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WADADA LEO SMITH

«Najwa»
TUM CD 049

The Arabic female word Najwa – نجوى – can be translated as a passionate connection or as a secret counsel or conversation with god. The new album of American great trumpeter-composer Wadada Leo Smith for the Finnish label TUM is a masterful, passionate work and a heartfelt tribute to spiritual musical guides that have shone throughout his artistic life – past masters of creative music, Ornette Coleman, John Coltrane, Ronald Shannon Jackson and Billie Holiday. All, according to Smith, «had a new vision of how the music could develop beyond the fixed chord progression». The composition «Najwa» was penned in remembrance of a love lost, but in this case not as a memorial tribute but as a life-affirming celebration and as a clear understanding of love between a man and a woman.

Smith assembled a unique, stellar ensemble for «Najwa» – four guitarists – Henry Kaiser, who has co-led with Smith before in the Yo Miles! Project, Brandon Ross, who has worked with Smith in the Organic ensemble («Heart’s Reflections», Cuneiform, 2011), Michael Gregory Jackson, who has worked with Smith since the seventies, and Lamar Smith, Smith’s grandson who has also played in the Organic ensemble, Bill Laswell on the electric bass in his first recording ever with Smith, drummer Pheeroan akLaff and percussionist Adam Rudolph.

Smith describes the first, extended, mini-suite tribute composition, «Ornette Coleman’s Harmolodic Sonic Hierographic Forms: A Resonance Change in the Millennium»: «Coleman’s music and his philosophical thinking are the most important influence I have encountered in life… His music had the sensibility to touch my heart and to liberate me to not judge my own music; and to have the courage to move inside my inspiration and discover what was there and to use it completely without fear». The four guitarists create a multi-layered, nuanced harmolodic rhythmic textures, Laswell deepens these rhythmic patterns with his liquid-sounding bass while akLaff and Rudolph anchor the propulsive commotion. Smith flies above all with his majestic, thoughtful playing.

The next, extended mini-suite, «Ohnedaruth John Coltrane: The Master of Kosmic Music and His Spirituality in a Love Supreme» deepens even more the spiritual vein. Smith incorporated into this composition a long sustained adagio movement in the second movement of the piece that to represent his transformation from his early life into his spiritual life. This piece develops from a complex progression of harmonic ideas to a free texture full with funky, cosmicl outbursts. Smith plays here as if he was possessed by the powerful spirit and conviction of Coltrane himself.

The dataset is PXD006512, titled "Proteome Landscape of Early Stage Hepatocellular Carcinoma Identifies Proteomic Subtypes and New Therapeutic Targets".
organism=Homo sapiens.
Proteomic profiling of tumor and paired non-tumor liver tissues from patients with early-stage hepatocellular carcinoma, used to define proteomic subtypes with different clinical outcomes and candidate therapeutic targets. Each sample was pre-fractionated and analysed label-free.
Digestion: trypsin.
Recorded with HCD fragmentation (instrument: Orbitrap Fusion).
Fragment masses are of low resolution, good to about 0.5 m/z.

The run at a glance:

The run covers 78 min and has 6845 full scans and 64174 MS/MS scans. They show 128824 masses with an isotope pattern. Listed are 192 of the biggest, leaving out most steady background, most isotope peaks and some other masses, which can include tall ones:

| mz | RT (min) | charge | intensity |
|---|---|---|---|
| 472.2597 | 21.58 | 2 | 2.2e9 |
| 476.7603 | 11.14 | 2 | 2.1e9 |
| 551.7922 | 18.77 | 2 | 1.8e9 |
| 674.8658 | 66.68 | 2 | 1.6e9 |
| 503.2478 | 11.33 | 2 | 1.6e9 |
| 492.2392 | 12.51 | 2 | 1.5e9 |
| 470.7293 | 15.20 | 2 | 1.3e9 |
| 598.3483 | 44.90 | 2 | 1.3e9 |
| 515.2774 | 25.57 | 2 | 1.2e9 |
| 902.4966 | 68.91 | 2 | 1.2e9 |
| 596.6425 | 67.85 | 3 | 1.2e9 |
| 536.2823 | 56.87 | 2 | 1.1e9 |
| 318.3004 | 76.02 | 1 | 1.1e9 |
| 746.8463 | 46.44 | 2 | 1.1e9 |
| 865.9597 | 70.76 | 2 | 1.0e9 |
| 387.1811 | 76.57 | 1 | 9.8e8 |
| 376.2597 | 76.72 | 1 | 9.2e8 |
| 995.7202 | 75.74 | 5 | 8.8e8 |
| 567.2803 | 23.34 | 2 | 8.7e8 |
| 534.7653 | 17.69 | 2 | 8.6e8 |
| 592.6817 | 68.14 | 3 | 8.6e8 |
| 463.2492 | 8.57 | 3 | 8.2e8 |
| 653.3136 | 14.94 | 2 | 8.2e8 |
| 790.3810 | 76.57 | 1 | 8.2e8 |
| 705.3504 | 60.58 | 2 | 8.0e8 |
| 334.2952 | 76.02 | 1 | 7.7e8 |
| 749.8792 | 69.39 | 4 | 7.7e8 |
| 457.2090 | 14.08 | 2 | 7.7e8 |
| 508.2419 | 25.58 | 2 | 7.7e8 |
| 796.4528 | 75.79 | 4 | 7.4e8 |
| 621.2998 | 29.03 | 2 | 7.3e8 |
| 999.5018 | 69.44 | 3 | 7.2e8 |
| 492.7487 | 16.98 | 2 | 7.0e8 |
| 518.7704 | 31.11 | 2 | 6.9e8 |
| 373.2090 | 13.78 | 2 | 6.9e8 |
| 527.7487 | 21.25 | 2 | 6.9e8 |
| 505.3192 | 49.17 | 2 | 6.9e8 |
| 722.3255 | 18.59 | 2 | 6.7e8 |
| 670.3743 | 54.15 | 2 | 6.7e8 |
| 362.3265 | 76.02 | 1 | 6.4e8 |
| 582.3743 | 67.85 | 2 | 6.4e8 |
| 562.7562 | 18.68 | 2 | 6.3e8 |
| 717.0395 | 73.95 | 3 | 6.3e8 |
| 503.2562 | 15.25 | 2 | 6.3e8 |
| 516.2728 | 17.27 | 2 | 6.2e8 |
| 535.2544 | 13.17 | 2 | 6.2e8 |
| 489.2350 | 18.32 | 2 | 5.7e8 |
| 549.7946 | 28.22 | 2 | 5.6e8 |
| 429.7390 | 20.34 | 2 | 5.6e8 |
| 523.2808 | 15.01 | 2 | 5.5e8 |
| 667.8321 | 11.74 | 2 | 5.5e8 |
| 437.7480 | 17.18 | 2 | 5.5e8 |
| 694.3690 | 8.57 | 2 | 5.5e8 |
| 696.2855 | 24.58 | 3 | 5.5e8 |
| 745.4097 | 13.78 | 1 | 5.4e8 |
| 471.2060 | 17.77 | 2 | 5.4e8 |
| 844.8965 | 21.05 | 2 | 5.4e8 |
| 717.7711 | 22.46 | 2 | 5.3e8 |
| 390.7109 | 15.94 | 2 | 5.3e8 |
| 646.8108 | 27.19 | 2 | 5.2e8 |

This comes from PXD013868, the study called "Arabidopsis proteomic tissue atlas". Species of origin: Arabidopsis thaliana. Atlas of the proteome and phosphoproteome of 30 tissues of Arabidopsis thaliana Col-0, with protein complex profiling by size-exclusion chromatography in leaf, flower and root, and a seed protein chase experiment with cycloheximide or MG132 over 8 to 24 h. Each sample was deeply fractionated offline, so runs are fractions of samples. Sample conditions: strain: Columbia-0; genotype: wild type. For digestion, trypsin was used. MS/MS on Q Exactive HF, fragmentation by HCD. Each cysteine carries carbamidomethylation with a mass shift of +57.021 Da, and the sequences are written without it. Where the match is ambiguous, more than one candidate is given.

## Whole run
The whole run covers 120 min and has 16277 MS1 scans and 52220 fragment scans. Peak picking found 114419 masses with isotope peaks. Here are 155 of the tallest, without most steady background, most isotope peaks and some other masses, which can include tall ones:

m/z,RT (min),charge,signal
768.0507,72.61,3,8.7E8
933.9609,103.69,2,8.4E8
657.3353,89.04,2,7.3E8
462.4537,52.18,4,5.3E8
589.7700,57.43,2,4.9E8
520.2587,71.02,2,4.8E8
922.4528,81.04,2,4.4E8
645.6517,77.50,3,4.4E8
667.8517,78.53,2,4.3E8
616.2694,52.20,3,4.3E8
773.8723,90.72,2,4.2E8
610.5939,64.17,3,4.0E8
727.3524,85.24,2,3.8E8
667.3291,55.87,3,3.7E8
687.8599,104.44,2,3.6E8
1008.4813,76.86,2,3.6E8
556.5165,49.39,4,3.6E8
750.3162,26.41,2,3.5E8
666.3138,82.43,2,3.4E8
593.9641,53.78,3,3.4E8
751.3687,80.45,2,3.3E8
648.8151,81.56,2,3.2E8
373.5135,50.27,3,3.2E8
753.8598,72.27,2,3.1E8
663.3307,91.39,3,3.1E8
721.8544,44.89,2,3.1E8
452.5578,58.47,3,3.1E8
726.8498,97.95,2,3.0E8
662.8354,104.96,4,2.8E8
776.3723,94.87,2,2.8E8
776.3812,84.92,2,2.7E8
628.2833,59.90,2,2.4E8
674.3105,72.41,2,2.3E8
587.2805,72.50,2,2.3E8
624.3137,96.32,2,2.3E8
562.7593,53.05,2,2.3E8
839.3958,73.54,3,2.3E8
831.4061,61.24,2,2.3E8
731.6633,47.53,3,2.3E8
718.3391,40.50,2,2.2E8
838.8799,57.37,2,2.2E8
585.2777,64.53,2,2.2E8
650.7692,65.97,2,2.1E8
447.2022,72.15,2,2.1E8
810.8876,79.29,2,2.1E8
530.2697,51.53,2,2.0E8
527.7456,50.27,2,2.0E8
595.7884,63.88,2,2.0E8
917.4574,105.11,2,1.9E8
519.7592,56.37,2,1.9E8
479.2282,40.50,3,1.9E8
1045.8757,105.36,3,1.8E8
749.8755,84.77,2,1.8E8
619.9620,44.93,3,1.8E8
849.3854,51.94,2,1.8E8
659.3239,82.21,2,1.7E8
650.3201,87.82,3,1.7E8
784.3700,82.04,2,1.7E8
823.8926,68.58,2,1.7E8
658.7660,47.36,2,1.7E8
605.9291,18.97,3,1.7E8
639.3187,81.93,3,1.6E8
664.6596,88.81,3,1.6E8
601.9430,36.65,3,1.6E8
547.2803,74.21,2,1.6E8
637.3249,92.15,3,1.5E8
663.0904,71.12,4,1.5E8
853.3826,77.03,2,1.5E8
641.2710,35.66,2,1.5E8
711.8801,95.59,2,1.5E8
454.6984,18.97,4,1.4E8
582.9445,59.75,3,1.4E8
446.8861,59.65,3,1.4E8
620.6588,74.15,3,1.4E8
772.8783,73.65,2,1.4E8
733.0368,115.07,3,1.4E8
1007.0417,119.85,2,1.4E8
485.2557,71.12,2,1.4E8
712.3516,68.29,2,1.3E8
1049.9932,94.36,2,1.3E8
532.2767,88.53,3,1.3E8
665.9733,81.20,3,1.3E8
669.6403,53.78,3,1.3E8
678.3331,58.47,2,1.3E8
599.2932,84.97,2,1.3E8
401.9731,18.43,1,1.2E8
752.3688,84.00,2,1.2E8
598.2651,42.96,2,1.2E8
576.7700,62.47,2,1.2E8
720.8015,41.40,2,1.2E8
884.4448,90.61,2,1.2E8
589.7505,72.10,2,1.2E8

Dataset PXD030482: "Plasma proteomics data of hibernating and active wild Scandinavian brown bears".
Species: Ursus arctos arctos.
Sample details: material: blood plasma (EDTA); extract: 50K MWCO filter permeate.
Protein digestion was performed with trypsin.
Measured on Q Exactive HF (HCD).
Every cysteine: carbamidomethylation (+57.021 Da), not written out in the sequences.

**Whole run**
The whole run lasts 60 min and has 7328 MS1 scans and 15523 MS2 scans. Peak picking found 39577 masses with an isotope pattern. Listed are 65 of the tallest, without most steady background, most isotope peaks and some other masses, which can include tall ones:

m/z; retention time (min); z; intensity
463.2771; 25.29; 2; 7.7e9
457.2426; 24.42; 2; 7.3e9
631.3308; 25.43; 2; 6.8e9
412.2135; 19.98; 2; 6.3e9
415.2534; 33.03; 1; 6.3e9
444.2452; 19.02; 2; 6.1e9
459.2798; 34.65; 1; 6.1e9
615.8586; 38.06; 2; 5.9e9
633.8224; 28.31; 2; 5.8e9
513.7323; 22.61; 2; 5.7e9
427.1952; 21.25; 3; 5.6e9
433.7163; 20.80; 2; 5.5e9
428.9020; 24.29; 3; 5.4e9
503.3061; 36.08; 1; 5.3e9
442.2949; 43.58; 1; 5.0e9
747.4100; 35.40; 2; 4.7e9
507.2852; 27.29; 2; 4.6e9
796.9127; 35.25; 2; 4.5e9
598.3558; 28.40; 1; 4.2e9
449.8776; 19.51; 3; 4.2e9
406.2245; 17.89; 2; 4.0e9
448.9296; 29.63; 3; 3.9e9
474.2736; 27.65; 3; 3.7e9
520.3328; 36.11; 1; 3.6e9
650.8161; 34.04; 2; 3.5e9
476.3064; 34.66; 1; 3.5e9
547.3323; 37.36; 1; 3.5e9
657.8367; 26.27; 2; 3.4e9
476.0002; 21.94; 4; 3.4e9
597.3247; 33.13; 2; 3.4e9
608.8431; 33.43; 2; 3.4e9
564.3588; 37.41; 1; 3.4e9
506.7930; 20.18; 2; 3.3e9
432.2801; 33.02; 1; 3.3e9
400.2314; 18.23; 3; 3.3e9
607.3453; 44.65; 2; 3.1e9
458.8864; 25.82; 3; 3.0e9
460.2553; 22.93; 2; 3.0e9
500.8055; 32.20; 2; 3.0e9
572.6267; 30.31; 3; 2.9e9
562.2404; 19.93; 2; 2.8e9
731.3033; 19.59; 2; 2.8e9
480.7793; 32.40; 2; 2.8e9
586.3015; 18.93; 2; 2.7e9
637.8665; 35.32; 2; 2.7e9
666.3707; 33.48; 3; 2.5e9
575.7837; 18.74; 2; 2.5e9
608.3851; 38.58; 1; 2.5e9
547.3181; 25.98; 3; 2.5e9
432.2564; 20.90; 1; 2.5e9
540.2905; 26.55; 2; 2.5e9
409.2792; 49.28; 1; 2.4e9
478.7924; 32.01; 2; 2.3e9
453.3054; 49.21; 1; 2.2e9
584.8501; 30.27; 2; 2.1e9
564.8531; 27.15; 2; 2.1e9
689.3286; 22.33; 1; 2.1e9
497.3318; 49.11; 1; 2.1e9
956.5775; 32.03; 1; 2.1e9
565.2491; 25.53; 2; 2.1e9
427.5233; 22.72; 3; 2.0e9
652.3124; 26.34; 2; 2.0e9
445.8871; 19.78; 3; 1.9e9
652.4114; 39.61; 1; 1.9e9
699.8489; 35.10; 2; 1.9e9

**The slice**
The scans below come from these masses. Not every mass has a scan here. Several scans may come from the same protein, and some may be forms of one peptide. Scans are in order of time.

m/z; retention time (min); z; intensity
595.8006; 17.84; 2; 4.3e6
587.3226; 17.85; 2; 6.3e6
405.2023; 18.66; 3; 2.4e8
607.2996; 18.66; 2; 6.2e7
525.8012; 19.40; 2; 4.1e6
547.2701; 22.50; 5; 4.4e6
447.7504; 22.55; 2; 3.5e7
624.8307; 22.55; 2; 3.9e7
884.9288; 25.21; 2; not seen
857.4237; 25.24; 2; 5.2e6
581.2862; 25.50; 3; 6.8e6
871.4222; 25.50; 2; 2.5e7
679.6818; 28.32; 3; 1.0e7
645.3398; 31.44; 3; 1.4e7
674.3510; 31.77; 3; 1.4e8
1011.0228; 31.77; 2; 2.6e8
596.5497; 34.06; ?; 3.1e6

The brief, emotional «Najwa» – «a love song or, perhaps more accurately, a tragic song for a love lost», as Smith describes it, serves as a meditative, atmospheric interlude. Smith’s muted trumpet and Laswell bass ambiance suggest the touching atmosphere.

The following, «Ronald Shannon Jackson: The Master of Symphonic Drumming and Multi-Sonic Rhythms, Inscriptions of a Rare Beauty» for the drummer of Smith’s Golden Quartet correspond with the harmolodic rhythmic ideas of Ornette Coleman, expressed in the opening piece. Smith’s composition places Laswell, akLaff and Rudolph in the center, enabling them to create a tough yet elastic, funky pulse, abstracted as an almost orchestral suite by smith and the four guitarists.

The last composition, «The Empress, Lady Day: In a Rainbow Garden, with Yellow-Gold Hot Springs, Surrounded by Exotic Plants and Flowers», joins other Smith’s dedications to Billie Holiday who «could take any song and improve on the lyrics, add a word or reshape a word in the original lyrics without destroying its meaning». Here Smith trumpet sings beautifully like Holiday, capturing her clear, emotional delivery without sounding nostalgic.

«Najwa» is another brilliant, electrifying work by Smith who never stops expanding and refining his musical language and artistic vision.

Eyal Hareuveni

Wadada Leo Smith (tp), Michael Gregory Jackson (g), Henry Kaiser (g), Brandon Ross (g), Lamar Smith (g), Bill Laswell (b), Pheeroan akLaff (dr), Adam Rudolph (perc)